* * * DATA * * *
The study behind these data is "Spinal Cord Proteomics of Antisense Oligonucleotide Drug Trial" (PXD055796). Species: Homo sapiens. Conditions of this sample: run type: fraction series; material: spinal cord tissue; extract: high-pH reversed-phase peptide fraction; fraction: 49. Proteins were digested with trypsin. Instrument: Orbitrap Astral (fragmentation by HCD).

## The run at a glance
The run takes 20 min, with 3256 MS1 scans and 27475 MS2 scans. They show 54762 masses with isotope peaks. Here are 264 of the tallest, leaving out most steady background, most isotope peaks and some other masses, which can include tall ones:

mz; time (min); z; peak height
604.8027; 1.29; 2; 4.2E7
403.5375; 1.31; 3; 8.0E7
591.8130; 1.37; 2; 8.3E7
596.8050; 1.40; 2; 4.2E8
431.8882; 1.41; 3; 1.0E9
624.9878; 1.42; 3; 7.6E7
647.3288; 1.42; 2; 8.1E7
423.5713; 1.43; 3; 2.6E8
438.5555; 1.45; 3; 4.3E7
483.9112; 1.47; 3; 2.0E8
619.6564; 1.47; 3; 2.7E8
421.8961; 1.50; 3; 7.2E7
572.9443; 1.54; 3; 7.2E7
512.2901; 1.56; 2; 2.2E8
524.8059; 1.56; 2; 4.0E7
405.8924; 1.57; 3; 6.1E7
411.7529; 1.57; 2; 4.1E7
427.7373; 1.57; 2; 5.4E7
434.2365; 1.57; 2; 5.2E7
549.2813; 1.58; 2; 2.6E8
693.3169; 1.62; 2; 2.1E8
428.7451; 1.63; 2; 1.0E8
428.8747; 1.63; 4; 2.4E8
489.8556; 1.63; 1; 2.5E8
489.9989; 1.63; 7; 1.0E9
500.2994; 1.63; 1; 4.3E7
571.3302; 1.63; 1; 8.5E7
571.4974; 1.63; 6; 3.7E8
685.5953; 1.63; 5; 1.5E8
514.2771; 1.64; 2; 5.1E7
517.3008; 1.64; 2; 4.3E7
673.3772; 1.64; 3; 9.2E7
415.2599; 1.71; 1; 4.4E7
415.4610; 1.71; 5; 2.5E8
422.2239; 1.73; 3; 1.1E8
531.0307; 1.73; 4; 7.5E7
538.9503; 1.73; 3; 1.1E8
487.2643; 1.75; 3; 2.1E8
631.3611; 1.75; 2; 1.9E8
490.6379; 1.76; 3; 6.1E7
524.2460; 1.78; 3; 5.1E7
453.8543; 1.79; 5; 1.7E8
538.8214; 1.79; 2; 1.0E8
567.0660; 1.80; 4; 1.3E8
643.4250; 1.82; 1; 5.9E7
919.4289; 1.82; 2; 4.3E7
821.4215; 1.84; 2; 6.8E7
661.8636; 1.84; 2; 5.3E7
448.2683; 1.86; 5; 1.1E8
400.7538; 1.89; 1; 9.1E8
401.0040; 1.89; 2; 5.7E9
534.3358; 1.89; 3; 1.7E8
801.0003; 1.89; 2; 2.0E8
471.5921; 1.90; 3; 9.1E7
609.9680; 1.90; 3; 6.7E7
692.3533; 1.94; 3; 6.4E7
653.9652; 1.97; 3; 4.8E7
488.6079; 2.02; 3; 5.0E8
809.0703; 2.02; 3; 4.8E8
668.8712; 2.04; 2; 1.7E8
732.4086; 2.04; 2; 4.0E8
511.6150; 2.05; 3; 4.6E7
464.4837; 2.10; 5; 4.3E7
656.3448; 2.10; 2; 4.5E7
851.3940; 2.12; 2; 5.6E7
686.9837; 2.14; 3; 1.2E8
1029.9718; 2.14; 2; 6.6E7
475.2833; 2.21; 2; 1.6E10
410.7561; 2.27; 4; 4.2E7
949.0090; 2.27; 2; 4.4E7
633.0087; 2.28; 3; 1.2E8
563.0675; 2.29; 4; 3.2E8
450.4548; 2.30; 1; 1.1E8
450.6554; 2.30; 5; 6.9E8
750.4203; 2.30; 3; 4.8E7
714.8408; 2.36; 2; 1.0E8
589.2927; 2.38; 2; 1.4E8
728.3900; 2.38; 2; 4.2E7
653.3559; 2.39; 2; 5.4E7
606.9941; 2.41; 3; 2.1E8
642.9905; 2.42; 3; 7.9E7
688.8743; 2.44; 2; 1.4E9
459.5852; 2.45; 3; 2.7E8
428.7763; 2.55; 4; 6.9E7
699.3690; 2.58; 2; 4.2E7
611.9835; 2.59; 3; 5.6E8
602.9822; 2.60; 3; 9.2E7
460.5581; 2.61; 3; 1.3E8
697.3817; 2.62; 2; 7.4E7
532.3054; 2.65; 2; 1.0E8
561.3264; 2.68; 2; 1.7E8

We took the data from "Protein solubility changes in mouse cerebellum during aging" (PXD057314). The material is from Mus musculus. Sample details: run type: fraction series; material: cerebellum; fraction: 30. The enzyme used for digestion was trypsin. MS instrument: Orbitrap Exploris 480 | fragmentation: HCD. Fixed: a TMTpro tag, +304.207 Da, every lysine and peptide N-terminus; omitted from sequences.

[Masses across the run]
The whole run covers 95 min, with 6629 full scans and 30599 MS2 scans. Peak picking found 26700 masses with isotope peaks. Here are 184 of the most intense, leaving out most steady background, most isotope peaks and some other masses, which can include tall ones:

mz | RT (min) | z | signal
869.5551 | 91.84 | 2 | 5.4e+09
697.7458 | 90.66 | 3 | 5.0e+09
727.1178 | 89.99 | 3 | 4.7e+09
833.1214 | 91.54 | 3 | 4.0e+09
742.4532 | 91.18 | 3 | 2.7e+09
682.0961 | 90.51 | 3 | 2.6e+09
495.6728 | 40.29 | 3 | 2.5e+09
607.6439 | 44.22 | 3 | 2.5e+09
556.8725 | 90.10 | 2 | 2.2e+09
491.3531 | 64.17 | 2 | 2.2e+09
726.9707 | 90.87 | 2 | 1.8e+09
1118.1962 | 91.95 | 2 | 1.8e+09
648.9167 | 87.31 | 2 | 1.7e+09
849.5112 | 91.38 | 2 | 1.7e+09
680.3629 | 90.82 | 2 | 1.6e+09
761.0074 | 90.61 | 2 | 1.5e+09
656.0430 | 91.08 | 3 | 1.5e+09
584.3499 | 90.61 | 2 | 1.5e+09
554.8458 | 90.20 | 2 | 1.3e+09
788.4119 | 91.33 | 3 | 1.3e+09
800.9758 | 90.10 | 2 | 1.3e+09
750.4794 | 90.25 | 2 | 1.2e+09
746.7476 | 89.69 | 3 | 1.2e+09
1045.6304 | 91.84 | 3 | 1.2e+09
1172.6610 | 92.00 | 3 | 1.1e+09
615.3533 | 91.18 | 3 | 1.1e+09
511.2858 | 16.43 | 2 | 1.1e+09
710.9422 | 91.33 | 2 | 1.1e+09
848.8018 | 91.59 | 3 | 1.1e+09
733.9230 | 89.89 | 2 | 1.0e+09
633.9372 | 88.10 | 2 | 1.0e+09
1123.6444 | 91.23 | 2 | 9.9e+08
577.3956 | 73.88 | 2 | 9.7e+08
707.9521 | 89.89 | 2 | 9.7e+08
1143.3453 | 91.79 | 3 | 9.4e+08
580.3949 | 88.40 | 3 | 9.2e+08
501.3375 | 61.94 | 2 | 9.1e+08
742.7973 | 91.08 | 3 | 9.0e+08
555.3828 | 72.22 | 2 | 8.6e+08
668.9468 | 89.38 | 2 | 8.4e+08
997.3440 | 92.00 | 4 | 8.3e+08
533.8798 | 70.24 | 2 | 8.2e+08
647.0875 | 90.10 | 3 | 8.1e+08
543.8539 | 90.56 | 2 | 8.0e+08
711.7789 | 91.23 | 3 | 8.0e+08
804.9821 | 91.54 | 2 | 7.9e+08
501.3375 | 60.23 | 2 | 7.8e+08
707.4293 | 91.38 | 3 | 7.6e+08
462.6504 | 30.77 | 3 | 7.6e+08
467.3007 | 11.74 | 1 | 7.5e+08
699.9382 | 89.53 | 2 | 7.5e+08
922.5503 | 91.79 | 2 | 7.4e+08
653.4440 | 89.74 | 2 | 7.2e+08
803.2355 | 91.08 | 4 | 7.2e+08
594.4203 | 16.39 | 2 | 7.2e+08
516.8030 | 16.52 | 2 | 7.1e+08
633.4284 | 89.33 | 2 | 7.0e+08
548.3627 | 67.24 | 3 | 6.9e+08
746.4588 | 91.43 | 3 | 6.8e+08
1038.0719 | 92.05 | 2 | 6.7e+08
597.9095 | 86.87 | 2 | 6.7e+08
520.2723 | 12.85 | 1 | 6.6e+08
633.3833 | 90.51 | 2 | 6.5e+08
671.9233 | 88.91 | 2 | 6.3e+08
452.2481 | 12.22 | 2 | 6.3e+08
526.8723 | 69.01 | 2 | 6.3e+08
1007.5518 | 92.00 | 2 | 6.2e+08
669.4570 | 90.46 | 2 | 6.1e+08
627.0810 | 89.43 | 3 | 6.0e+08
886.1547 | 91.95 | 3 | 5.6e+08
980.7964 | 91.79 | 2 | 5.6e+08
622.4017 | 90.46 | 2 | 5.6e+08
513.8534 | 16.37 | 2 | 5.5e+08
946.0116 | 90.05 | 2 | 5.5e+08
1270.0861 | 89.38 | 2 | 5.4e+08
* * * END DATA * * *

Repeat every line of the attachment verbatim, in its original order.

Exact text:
The study behind these data is "Spinal Cord Proteomics of Antisense Oligonucleotide Drug Trial" (PXD055796). Species: Homo sapiens. Conditions of this sample: run type: fraction series; material: spinal cord tissue; extract: high-pH reversed-phase peptide fraction; fraction: 49. Proteins were digested with trypsin. Instrument: Orbitrap Astral (fragmentation by HCD).

## The run at a glance
The run takes 20 min, with 3256 MS1 scans and 27475 MS2 scans. They show 54762 masses with isotope peaks. Here are 264 of the tallest, leaving out most steady background, most isotope peaks and some other masses, which can include tall ones:

mz; time (min); z; peak height
604.8027; 1.29; 2; 4.2E7
403.5375; 1.31; 3; 8.0E7
591.8130; 1.37; 2; 8.3E7
596.8050; 1.40; 2; 4.2E8
431.8882; 1.41; 3; 1.0E9
624.9878; 1.42; 3; 7.6E7
647.3288; 1.42; 2; 8.1E7
423.5713; 1.43; 3; 2.6E8
438.5555; 1.45; 3; 4.3E7
483.9112; 1.47; 3; 2.0E8
619.6564; 1.47; 3; 2.7E8
421.8961; 1.50; 3; 7.2E7
572.9443; 1.54; 3; 7.2E7
512.2901; 1.56; 2; 2.2E8
524.8059; 1.56; 2; 4.0E7
405.8924; 1.57; 3; 6.1E7
411.7529; 1.57; 2; 4.1E7
427.7373; 1.57; 2; 5.4E7
434.2365; 1.57; 2; 5.2E7
549.2813; 1.58; 2; 2.6E8
693.3169; 1.62; 2; 2.1E8
428.7451; 1.63; 2; 1.0E8
428.8747; 1.63; 4; 2.4E8
489.8556; 1.63; 1; 2.5E8
489.9989; 1.63; 7; 1.0E9
500.2994; 1.63; 1; 4.3E7
571.3302; 1.63; 1; 8.5E7
571.4974; 1.63; 6; 3.7E8
685.5953; 1.63; 5; 1.5E8
514.2771; 1.64; 2; 5.1E7
517.3008; 1.64; 2; 4.3E7
673.3772; 1.64; 3; 9.2E7
415.2599; 1.71; 1; 4.4E7
415.4610; 1.71; 5; 2.5E8
422.2239; 1.73; 3; 1.1E8
531.0307; 1.73; 4; 7.5E7
538.9503; 1.73; 3; 1.1E8
487.2643; 1.75; 3; 2.1E8
631.3611; 1.75; 2; 1.9E8
490.6379; 1.76; 3; 6.1E7
524.2460; 1.78; 3; 5.1E7
453.8543; 1.79; 5; 1.7E8
538.8214; 1.79; 2; 1.0E8
567.0660; 1.80; 4; 1.3E8
643.4250; 1.82; 1; 5.9E7
919.4289; 1.82; 2; 4.3E7
821.4215; 1.84; 2; 6.8E7
661.8636; 1.84; 2; 5.3E7
448.2683; 1.86; 5; 1.1E8
400.7538; 1.89; 1; 9.1E8
401.0040; 1.89; 2; 5.7E9
534.3358; 1.89; 3; 1.7E8
801.0003; 1.89; 2; 2.0E8
471.5921; 1.90; 3; 9.1E7
609.9680; 1.90; 3; 6.7E7
692.3533; 1.94; 3; 6.4E7
653.9652; 1.97; 3; 4.8E7
488.6079; 2.02; 3; 5.0E8
809.0703; 2.02; 3; 4.8E8
668.8712; 2.04; 2; 1.7E8
732.4086; 2.04; 2; 4.0E8
511.6150; 2.05; 3; 4.6E7
464.4837; 2.10; 5; 4.3E7
656.3448; 2.10; 2; 4.5E7
851.3940; 2.12; 2; 5.6E7
686.9837; 2.14; 3; 1.2E8
1029.9718; 2.14; 2; 6.6E7
475.2833; 2.21; 2; 1.6E10
410.7561; 2.27; 4; 4.2E7
949.0090; 2.27; 2; 4.4E7
633.0087; 2.28; 3; 1.2E8
563.0675; 2.29; 4; 3.2E8
450.4548; 2.30; 1; 1.1E8
450.6554; 2.30; 5; 6.9E8
750.4203; 2.30; 3; 4.8E7
714.8408; 2.36; 2; 1.0E8
589.2927; 2.38; 2; 1.4E8
728.3900; 2.38; 2; 4.2E7
653.3559; 2.39; 2; 5.4E7
606.9941; 2.41; 3; 2.1E8
642.9905; 2.42; 3; 7.9E7
688.8743; 2.44; 2; 1.4E9
459.5852; 2.45; 3; 2.7E8
428.7763; 2.55; 4; 6.9E7
699.3690; 2.58; 2; 4.2E7
611.9835; 2.59; 3; 5.6E8
602.9822; 2.60; 3; 9.2E7
460.5581; 2.61; 3; 1.3E8
697.3817; 2.62; 2; 7.4E7
532.3054; 2.65; 2; 1.0E8
561.3264; 2.68; 2; 1.7E8

We took the data from "Protein solubility changes in mouse cerebellum during aging" (PXD057314). The material is from Mus musculus. Sample details: run type: fraction series; material: cerebellum; fraction: 30. The enzyme used for digestion was trypsin. MS instrument: Orbitrap Exploris 480 | fragmentation: HCD. Fixed: a TMTpro tag, +304.207 Da, every lysine and peptide N-terminus; omitted from sequences.

[Masses across the run]
The whole run covers 95 min, with 6629 full scans and 30599 MS2 scans. Peak picking found 26700 masses with isotope peaks. Here are 184 of the most intense, leaving out most steady background, most isotope peaks and some other masses, which can include tall ones:

mz | RT (min) | z | signal
869.5551 | 91.84 | 2 | 5.4e+09
697.7458 | 90.66 | 3 | 5.0e+09
727.1178 | 89.99 | 3 | 4.7e+09
833.1214 | 91.54 | 3 | 4.0e+09
742.4532 | 91.18 | 3 | 2.7e+09
682.0961 | 90.51 | 3 | 2.6e+09
495.6728 | 40.29 | 3 | 2.5e+09
607.6439 | 44.22 | 3 | 2.5e+09
556.8725 | 90.10 | 2 | 2.2e+09
491.3531 | 64.17 | 2 | 2.2e+09
726.9707 | 90.87 | 2 | 1.8e+09
1118.1962 | 91.95 | 2 | 1.8e+09
648.9167 | 87.31 | 2 | 1.7e+09
849.5112 | 91.38 | 2 | 1.7e+09
680.3629 | 90.82 | 2 | 1.6e+09
761.0074 | 90.61 | 2 | 1.5e+09
656.0430 | 91.08 | 3 | 1.5e+09
584.3499 | 90.61 | 2 | 1.5e+09
554.8458 | 90.20 | 2 | 1.3e+09
788.4119 | 91.33 | 3 | 1.3e+09
800.9758 | 90.10 | 2 | 1.3e+09
750.4794 | 90.25 | 2 | 1.2e+09
746.7476 | 89.69 | 3 | 1.2e+09
1045.6304 | 91.84 | 3 | 1.2e+09
1172.6610 | 92.00 | 3 | 1.1e+09
615.3533 | 91.18 | 3 | 1.1e+09
511.2858 | 16.43 | 2 | 1.1e+09
710.9422 | 91.33 | 2 | 1.1e+09
848.8018 | 91.59 | 3 | 1.1e+09
733.9230 | 89.89 | 2 | 1.0e+09
633.9372 | 88.10 | 2 | 1.0e+09
1123.6444 | 91.23 | 2 | 9.9e+08
577.3956 | 73.88 | 2 | 9.7e+08
707.9521 | 89.89 | 2 | 9.7e+08
1143.3453 | 91.79 | 3 | 9.4e+08
580.3949 | 88.40 | 3 | 9.2e+08
501.3375 | 61.94 | 2 | 9.1e+08
742.7973 | 91.08 | 3 | 9.0e+08
555.3828 | 72.22 | 2 | 8.6e+08
668.9468 | 89.38 | 2 | 8.4e+08
997.3440 | 92.00 | 4 | 8.3e+08
533.8798 | 70.24 | 2 | 8.2e+08
647.0875 | 90.10 | 3 | 8.1e+08
543.8539 | 90.56 | 2 | 8.0e+08
711.7789 | 91.23 | 3 | 8.0e+08
804.9821 | 91.54 | 2 | 7.9e+08
501.3375 | 60.23 | 2 | 7.8e+08
707.4293 | 91.38 | 3 | 7.6e+08
462.6504 | 30.77 | 3 | 7.6e+08
467.3007 | 11.74 | 1 | 7.5e+08
699.9382 | 89.53 | 2 | 7.5e+08
922.5503 | 91.79 | 2 | 7.4e+08
653.4440 | 89.74 | 2 | 7.2e+08
803.2355 | 91.08 | 4 | 7.2e+08
594.4203 | 16.39 | 2 | 7.2e+08
516.8030 | 16.52 | 2 | 7.1e+08
633.4284 | 89.33 | 2 | 7.0e+08
548.3627 | 67.24 | 3 | 6.9e+08
746.4588 | 91.43 | 3 | 6.8e+08
1038.0719 | 92.05 | 2 | 6.7e+08
597.9095 | 86.87 | 2 | 6.7e+08
520.2723 | 12.85 | 1 | 6.6e+08
633.3833 | 90.51 | 2 | 6.5e+08
671.9233 | 88.91 | 2 | 6.3e+08
452.2481 | 12.22 | 2 | 6.3e+08
526.8723 | 69.01 | 2 | 6.3e+08
1007.5518 | 92.00 | 2 | 6.2e+08
669.4570 | 90.46 | 2 | 6.1e+08
627.0810 | 89.43 | 3 | 6.0e+08
886.1547 | 91.95 | 3 | 5.6e+08
980.7964 | 91.79 | 2 | 5.6e+08
622.4017 | 90.46 | 2 | 5.6e+08
513.8534 | 16.37 | 2 | 5.5e+08
946.0116 | 90.05 | 2 | 5.5e+08
1270.0861 | 89.38 | 2 | 5.4e+08